Very interesting story on the former Lafayette Police Chief ("The Rise and Fall of Randy Hundley," June 28). Suffice it to say that I am certain of a couple of things. Perhaps more important than anything else, the Lafayette Police Department is overly political and somebody needs to make some serious changes to let professional law enforcement do its job. Our community may be quite surprised at the extent to which police administration is subject to constant involvement of City Hall. This includes many minor matters as well as the administration of personnel and disposition of internal affairs findings. Your article pointed out just a fraction of the kind of politicizing that our professional cops have to tolerate, and I hope that Lafayette will take the time to address that and get the politicians out of the minutia in the city police department.
I believe that as this matter unfolds people will see that the administration of our police force is rife with political maneuvers and that the real tragedy is the penalty that imposes on professional officers who spend a career trying to make Lafayette a safe place and better place to live. We can't afford to have law enforcement play politics, and somebody in the administration needs to step up and put a stop to it, rather than trying to take advantage of it.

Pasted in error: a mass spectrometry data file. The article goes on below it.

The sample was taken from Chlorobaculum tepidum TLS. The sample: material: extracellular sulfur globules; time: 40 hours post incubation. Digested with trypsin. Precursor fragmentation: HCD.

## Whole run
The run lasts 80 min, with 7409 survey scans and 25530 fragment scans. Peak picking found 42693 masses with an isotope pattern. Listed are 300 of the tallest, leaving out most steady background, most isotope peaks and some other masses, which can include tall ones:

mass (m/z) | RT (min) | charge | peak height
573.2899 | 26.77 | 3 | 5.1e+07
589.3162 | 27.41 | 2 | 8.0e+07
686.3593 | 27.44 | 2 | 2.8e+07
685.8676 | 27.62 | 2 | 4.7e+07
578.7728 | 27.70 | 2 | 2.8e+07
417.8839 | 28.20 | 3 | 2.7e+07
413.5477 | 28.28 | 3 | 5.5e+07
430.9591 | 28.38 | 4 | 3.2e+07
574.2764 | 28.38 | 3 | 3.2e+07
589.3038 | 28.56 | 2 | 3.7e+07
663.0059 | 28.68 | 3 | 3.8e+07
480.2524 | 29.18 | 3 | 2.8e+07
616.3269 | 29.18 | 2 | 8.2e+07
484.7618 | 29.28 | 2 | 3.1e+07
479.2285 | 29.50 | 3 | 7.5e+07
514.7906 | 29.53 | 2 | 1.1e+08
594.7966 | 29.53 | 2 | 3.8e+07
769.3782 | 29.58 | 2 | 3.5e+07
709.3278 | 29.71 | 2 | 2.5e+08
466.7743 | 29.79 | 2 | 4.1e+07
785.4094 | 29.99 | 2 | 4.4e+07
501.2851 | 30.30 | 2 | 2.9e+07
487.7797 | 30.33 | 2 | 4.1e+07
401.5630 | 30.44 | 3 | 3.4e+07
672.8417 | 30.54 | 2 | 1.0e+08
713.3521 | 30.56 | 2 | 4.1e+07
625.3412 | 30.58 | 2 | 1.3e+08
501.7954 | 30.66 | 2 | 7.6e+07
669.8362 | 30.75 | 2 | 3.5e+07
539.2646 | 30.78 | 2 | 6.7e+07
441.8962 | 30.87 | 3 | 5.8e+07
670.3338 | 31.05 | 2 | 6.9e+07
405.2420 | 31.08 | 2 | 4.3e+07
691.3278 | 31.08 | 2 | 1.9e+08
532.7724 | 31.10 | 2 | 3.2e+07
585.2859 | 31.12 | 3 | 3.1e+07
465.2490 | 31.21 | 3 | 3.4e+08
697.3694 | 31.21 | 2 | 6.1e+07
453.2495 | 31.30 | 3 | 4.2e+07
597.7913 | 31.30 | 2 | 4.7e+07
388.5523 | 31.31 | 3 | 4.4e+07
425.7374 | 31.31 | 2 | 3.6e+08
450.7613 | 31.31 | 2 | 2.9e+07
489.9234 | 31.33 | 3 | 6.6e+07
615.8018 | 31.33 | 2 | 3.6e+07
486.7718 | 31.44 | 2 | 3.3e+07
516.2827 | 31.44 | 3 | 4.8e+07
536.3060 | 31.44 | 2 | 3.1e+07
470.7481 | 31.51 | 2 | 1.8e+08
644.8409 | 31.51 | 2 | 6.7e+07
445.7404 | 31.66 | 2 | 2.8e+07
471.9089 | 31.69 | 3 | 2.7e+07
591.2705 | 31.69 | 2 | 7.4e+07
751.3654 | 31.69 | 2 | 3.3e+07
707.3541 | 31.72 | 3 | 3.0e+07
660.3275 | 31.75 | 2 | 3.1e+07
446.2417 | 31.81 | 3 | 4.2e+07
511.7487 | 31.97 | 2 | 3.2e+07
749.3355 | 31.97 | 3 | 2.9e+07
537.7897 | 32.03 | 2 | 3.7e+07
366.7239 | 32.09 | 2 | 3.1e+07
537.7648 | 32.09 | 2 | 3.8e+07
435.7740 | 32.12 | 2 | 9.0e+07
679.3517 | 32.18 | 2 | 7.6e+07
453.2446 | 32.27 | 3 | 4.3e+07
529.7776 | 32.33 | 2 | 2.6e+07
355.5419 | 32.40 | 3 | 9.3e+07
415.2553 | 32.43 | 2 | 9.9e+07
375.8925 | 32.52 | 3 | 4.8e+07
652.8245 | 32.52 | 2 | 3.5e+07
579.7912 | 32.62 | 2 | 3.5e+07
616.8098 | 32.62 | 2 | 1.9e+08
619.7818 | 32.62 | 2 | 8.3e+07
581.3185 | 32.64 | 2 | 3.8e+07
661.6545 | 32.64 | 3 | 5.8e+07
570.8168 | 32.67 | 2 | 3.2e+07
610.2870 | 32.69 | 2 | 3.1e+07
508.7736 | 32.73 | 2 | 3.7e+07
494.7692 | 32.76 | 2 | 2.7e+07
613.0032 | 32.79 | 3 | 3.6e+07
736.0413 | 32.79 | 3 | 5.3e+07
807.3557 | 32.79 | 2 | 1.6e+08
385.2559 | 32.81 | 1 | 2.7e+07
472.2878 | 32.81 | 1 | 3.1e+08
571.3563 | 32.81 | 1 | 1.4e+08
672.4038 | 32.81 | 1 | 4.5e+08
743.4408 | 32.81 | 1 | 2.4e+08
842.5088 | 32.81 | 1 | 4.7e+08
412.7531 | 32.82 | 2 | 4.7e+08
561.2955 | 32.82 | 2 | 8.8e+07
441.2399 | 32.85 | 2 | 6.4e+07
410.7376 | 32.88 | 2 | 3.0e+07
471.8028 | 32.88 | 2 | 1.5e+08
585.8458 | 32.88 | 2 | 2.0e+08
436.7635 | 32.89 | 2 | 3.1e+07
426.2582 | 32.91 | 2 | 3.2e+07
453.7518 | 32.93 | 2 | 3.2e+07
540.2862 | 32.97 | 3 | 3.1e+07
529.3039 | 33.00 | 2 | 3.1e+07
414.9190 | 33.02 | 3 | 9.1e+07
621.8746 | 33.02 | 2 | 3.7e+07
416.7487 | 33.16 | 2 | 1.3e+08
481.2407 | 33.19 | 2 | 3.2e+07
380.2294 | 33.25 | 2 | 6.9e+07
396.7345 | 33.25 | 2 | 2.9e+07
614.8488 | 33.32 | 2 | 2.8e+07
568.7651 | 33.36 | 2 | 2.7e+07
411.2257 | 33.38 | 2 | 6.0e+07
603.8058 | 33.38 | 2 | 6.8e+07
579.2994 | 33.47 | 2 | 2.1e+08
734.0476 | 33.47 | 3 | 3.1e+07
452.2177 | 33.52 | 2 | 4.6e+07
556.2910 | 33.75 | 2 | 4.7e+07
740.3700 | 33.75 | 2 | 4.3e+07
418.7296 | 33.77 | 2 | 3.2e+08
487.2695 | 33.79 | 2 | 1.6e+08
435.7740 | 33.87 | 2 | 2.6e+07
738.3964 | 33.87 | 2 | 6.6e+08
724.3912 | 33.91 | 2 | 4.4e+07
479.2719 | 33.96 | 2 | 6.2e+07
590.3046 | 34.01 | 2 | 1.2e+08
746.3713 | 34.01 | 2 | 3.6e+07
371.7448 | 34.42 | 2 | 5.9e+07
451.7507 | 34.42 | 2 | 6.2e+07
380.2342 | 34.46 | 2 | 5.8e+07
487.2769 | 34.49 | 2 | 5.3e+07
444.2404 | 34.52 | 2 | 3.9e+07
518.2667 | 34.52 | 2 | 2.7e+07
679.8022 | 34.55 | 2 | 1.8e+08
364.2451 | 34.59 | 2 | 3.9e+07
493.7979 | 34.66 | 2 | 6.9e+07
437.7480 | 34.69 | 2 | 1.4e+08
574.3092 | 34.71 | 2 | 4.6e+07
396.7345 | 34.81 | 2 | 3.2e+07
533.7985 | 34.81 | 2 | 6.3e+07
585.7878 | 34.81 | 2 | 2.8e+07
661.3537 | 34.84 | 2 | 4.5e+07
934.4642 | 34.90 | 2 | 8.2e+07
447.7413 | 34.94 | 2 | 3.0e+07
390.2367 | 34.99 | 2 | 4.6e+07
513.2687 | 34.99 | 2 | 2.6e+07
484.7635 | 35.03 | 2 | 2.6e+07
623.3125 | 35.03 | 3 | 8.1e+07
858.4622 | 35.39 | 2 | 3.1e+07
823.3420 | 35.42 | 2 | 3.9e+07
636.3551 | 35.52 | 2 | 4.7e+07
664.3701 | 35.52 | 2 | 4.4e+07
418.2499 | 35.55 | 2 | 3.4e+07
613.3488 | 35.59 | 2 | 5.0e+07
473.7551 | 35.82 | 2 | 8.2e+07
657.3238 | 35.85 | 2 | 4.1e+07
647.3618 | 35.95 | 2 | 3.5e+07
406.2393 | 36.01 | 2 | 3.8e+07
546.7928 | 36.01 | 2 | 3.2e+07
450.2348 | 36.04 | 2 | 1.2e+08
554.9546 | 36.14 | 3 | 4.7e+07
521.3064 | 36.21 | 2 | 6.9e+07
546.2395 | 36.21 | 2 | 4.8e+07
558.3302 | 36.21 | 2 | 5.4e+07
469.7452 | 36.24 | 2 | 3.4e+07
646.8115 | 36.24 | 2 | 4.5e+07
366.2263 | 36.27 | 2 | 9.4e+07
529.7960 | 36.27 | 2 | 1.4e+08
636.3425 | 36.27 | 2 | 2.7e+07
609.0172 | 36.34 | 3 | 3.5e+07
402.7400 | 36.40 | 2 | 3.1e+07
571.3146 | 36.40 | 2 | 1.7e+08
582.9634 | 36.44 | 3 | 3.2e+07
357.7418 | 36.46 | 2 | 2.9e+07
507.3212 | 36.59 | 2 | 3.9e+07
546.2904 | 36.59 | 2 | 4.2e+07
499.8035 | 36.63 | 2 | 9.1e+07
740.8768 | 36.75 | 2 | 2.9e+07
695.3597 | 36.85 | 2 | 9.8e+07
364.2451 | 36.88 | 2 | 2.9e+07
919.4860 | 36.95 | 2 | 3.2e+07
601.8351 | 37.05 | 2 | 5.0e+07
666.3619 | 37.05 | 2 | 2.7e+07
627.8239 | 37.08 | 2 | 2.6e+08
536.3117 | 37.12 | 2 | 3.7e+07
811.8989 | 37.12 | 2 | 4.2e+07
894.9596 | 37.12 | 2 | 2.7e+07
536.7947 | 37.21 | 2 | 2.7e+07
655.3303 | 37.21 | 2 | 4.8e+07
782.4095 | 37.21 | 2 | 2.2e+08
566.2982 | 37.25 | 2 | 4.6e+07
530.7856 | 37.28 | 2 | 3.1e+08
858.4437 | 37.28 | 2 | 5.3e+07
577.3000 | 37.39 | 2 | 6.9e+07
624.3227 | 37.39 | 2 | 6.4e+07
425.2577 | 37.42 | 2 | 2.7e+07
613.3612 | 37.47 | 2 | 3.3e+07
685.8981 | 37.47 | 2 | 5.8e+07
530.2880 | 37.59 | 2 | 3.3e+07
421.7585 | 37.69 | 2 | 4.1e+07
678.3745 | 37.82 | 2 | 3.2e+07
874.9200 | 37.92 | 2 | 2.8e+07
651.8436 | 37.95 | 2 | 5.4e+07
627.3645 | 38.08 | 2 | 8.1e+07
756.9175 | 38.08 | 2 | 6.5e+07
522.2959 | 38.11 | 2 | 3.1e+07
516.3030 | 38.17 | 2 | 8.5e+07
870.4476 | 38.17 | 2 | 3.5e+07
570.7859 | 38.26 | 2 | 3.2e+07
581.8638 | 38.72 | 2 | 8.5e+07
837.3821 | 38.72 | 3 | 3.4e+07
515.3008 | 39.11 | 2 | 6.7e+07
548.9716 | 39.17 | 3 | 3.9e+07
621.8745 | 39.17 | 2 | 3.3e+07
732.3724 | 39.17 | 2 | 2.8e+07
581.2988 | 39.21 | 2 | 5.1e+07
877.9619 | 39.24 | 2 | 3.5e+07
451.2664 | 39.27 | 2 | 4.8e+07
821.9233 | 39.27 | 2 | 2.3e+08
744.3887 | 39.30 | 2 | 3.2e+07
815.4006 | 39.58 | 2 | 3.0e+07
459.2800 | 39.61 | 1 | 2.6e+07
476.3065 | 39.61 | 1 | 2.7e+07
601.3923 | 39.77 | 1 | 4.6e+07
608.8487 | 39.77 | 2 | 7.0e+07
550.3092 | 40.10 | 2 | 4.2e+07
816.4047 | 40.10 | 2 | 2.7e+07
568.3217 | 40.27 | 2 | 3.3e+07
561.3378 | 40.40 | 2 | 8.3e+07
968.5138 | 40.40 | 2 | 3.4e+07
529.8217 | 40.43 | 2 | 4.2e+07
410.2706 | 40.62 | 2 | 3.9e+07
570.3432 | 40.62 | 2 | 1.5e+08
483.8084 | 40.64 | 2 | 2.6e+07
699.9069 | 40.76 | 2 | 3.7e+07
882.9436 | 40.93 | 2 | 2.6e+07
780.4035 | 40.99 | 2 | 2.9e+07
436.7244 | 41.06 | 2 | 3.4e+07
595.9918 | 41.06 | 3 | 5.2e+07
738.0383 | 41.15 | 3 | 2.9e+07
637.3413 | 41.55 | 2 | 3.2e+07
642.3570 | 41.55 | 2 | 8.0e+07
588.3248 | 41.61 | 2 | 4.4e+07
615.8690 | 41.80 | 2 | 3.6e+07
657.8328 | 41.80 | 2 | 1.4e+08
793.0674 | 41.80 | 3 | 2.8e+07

As for my client Mike Lavergne, I am anxious to have the time to present his side of this story in the proper forum, and I believe people will have a better understanding of why I have these views. [Police officer Lavergne was indicted by the grand jury that also indicted Hundley, and charged with intercepting or attempting to intercept oral communications and conspiracy to commit illegal wiretapping. ' Ed.] I see no need to make any assertions for Mike at this time. I thinks the facts will be compelling enough, and will support my contention that he is one of those professionals who has suffered because of the politics poisoning what should be a purely professional law enforcement agency.